Critical care is the specialist care given to patients with sudden and potentially reversible life-threatening diseases or injuries. This can include following accidents, operations, severe infections or a coma. Critical care is divided into two areas; intensive care, where the sickest patients are cared for, and high dependency, where patients who are not well enough to return to general wards are cared for.
We are open 24/7 365 days a year but closed to visiting between:
You may be asked to leave briefly during these times.
Visiting between 10pm and 8.30am is by arrangement only.
Visiting is generally limited to next-of-kin or close friends and no more than two visitors may be with the patient at a time. Patient care takes priority and visiting may not be possible when some procedures are being undertaken.
Waiting rooms are provided in the Level 8 gallery nearby. Overnight accommodation is not permitted in this area, but limited accommodation is available on-site at the Te Whare Awhina (Ph. 09 307 4949 ext 25830) or nearby off-site at Domain Lodge (Ph. 09 308 0161).
Children are permitted to visit but as there are hazards present please supervise children at all times to ensure their safety.
To reduce the risk of infection, please clean your hands with alcohol gel before and after visiting the patient area. Flowers are not permitted in the patient area as they may be an infection risk.
Refreshment vending machines are available in the Level 8 gallery, and there are food and beverage outlets on Level 5 open 8am to 8pm daily.()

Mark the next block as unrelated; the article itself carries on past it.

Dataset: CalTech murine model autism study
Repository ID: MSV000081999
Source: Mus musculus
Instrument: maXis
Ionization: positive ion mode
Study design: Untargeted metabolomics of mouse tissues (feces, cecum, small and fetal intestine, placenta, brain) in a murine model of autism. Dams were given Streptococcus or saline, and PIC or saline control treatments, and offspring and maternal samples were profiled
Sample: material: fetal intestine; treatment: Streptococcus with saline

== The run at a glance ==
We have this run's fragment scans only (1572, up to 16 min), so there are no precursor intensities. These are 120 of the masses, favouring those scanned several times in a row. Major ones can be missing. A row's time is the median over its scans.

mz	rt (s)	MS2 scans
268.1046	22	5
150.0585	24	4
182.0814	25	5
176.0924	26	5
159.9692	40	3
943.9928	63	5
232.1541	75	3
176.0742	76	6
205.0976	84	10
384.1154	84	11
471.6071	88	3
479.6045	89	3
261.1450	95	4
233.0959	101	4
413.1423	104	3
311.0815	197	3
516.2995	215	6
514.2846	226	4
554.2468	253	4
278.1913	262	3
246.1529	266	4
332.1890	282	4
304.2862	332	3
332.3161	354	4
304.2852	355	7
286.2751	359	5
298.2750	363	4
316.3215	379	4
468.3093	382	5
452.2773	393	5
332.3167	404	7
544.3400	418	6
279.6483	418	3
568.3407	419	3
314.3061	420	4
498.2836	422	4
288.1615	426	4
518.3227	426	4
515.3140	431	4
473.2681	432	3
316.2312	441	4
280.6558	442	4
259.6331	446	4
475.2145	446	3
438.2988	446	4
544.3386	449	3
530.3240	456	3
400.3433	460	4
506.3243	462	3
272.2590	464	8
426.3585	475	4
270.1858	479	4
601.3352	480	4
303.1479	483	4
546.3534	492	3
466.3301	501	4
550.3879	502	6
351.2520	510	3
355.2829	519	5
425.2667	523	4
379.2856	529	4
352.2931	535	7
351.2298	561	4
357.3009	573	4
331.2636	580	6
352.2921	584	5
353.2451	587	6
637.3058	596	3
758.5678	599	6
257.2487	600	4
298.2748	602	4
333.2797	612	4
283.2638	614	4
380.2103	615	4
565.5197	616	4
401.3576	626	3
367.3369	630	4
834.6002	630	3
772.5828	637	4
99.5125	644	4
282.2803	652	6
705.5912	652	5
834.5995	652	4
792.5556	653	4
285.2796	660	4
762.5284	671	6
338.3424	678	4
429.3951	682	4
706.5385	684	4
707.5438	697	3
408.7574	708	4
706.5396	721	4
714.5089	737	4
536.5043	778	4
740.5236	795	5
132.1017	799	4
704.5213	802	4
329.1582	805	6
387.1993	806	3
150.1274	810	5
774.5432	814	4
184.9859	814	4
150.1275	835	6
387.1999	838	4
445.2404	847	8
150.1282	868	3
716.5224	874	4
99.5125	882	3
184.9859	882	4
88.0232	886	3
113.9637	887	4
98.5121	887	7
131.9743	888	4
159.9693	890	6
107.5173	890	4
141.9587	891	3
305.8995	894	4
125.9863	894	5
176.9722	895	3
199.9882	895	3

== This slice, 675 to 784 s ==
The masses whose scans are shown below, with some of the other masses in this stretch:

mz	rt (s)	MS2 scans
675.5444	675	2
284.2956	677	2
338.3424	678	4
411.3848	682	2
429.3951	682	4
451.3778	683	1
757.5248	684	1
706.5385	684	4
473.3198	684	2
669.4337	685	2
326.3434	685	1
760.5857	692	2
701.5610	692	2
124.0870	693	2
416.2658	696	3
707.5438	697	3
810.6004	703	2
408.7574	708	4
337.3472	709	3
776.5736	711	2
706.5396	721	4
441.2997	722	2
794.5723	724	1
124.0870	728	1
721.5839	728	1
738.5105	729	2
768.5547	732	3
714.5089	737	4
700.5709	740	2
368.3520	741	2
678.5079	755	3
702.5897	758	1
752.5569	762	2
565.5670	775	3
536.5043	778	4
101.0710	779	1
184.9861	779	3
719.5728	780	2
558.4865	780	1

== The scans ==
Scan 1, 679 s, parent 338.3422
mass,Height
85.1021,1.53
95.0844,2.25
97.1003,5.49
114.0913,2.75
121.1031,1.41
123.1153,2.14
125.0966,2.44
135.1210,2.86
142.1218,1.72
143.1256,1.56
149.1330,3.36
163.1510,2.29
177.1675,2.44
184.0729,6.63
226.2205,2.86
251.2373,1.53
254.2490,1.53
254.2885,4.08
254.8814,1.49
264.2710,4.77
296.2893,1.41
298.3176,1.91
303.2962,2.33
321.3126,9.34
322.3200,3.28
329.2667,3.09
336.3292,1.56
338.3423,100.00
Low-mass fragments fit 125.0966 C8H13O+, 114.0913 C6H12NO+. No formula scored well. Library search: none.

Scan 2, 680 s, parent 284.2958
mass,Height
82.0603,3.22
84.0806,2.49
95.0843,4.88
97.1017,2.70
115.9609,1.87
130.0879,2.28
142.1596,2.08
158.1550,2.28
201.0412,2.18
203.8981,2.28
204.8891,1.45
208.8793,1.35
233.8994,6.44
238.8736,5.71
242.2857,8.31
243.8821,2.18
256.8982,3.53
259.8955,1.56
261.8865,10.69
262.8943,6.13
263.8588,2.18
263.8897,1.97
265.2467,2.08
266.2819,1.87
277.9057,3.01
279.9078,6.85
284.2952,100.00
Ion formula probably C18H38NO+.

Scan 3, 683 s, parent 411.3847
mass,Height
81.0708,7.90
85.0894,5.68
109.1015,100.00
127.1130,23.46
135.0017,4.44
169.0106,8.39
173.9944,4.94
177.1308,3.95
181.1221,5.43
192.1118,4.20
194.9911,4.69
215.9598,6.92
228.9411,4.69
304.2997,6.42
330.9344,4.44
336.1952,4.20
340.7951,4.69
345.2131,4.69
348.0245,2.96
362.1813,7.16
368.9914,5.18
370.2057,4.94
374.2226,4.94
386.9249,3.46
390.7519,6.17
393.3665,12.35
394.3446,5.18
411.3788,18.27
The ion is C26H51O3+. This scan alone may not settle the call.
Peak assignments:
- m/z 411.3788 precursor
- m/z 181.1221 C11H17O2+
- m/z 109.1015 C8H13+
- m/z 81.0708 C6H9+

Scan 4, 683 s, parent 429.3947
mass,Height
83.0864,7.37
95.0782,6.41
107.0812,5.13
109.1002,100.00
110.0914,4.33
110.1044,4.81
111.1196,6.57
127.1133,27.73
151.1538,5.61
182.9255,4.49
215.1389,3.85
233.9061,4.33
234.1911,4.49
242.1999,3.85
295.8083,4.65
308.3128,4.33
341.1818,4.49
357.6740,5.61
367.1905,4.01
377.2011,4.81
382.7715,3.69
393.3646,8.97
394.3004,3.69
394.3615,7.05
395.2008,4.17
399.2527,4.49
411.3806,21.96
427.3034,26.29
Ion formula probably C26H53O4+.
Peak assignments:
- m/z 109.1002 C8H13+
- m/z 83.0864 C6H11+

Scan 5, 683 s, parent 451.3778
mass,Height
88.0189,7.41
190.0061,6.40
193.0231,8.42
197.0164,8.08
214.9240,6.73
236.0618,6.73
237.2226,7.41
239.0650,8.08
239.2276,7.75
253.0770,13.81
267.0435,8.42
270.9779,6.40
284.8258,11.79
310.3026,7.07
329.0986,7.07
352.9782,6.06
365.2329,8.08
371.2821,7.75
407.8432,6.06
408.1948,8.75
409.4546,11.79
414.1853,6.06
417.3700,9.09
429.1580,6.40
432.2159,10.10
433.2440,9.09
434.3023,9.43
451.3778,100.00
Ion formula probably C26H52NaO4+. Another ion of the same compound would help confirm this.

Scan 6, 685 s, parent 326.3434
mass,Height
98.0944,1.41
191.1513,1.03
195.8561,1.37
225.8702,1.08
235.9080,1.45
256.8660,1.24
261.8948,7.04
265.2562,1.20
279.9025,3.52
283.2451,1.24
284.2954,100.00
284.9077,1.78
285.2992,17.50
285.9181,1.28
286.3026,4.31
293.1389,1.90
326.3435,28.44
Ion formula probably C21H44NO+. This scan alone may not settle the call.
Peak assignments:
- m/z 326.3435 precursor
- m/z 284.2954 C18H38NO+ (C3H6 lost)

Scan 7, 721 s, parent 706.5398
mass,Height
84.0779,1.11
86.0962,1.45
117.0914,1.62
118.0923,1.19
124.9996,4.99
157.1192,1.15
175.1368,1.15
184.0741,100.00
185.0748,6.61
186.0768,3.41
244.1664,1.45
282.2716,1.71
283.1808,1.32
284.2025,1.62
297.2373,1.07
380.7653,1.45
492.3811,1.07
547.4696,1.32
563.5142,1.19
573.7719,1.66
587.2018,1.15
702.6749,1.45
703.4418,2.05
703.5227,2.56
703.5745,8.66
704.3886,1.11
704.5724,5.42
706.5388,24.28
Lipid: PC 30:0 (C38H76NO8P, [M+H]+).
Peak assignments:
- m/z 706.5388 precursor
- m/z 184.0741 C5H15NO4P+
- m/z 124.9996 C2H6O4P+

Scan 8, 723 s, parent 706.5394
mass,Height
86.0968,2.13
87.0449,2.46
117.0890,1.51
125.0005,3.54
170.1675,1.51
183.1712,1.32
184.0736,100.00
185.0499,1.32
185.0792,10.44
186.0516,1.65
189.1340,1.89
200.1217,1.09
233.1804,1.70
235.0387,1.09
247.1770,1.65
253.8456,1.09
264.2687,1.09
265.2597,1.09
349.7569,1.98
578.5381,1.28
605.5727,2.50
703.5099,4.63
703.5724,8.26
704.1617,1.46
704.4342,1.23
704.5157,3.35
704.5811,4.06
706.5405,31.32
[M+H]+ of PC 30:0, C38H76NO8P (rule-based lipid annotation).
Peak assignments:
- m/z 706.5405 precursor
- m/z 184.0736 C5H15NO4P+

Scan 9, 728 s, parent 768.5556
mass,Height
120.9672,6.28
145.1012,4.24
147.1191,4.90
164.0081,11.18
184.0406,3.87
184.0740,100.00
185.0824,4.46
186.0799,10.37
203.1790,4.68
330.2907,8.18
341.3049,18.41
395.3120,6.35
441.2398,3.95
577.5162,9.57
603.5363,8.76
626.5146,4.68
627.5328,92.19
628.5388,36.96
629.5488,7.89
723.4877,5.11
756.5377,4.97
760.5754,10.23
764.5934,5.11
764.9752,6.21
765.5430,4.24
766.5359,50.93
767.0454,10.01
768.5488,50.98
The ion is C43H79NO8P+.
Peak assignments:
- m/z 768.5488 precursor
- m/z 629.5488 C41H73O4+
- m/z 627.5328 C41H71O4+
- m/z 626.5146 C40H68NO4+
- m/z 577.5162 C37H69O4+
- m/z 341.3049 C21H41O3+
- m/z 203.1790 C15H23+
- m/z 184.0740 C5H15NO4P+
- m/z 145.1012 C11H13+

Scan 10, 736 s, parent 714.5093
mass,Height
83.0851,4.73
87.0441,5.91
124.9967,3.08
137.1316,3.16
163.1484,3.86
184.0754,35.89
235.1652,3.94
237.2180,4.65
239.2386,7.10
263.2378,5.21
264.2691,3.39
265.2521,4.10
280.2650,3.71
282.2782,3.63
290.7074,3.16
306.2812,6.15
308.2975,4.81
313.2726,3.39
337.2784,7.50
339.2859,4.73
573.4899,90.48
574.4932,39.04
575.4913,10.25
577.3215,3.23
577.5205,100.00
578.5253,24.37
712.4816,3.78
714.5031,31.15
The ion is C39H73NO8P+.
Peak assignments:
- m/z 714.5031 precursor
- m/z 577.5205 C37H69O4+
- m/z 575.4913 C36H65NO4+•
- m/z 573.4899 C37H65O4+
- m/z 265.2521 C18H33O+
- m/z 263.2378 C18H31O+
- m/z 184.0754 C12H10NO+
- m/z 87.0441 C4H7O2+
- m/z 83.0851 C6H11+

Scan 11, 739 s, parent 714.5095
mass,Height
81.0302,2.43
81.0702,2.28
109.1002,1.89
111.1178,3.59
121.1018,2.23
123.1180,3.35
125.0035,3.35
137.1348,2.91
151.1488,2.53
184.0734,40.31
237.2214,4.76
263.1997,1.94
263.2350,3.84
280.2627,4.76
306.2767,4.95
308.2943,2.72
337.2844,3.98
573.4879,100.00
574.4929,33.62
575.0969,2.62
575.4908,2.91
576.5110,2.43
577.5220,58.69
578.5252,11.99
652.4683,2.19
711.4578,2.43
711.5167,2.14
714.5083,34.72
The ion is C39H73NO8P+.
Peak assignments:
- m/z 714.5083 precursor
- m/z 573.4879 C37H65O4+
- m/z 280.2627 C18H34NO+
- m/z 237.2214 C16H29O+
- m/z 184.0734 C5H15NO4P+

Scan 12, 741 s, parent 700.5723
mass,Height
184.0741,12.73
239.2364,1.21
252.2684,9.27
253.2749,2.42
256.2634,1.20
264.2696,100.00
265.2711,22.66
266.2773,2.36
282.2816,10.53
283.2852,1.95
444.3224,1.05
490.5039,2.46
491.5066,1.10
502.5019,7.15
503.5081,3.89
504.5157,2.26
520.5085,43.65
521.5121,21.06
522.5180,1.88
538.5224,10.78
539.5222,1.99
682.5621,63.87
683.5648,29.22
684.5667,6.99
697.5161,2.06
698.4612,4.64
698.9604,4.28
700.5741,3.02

Patients transferred out of DCCM are followed up by registered nurses working as part of the follow-up service.
A follow-up coordinator liaises with the DCCM nurse consultant. The service is overseen by the DCCM Quality Group.
Patients who are discharged or transferred from the DCCM are contacted within six months. Nurses document if patients are contacted after six months.
The objectives of the patient follow-up clinic are to:
DCCM provides a nurse-led Bereavement Follow-up clinic to the next-of-kin and their families/whanau of patients who have died following a critical illness in the DCCM.
The Bereavement Follow-up Clinic's objectives are to:
Next-of-kin are informed of the Bereavement follow-up service by a posted information sheet 7 – 14 days after the death and then contacted by telephone four to twelve weeks after the death and consent for an interview is obtained. A structured telephone interview is undertaken on how the next-of-kin are coping, and about the experience, they had during end-of-life care for their relative. As appropriate, referrals are written, issues addressed and further family meetings arranged with intensivists when required.
The interview is entered into a database for analysis and continuous quality improvement initiatives.
More information can be found in our bereavement information pamphlet
If you need to get in touch with us before this time, please telephone DCCM on 09 307 4949 ext 24800. Ask to speak with the Clinical Charge Nurse. They will ensure your contact details are referred to a member of the Bereavement Team, who will make contact with you as soon as possible. Alternatively, you can email us and the Bereavement Team will contact you.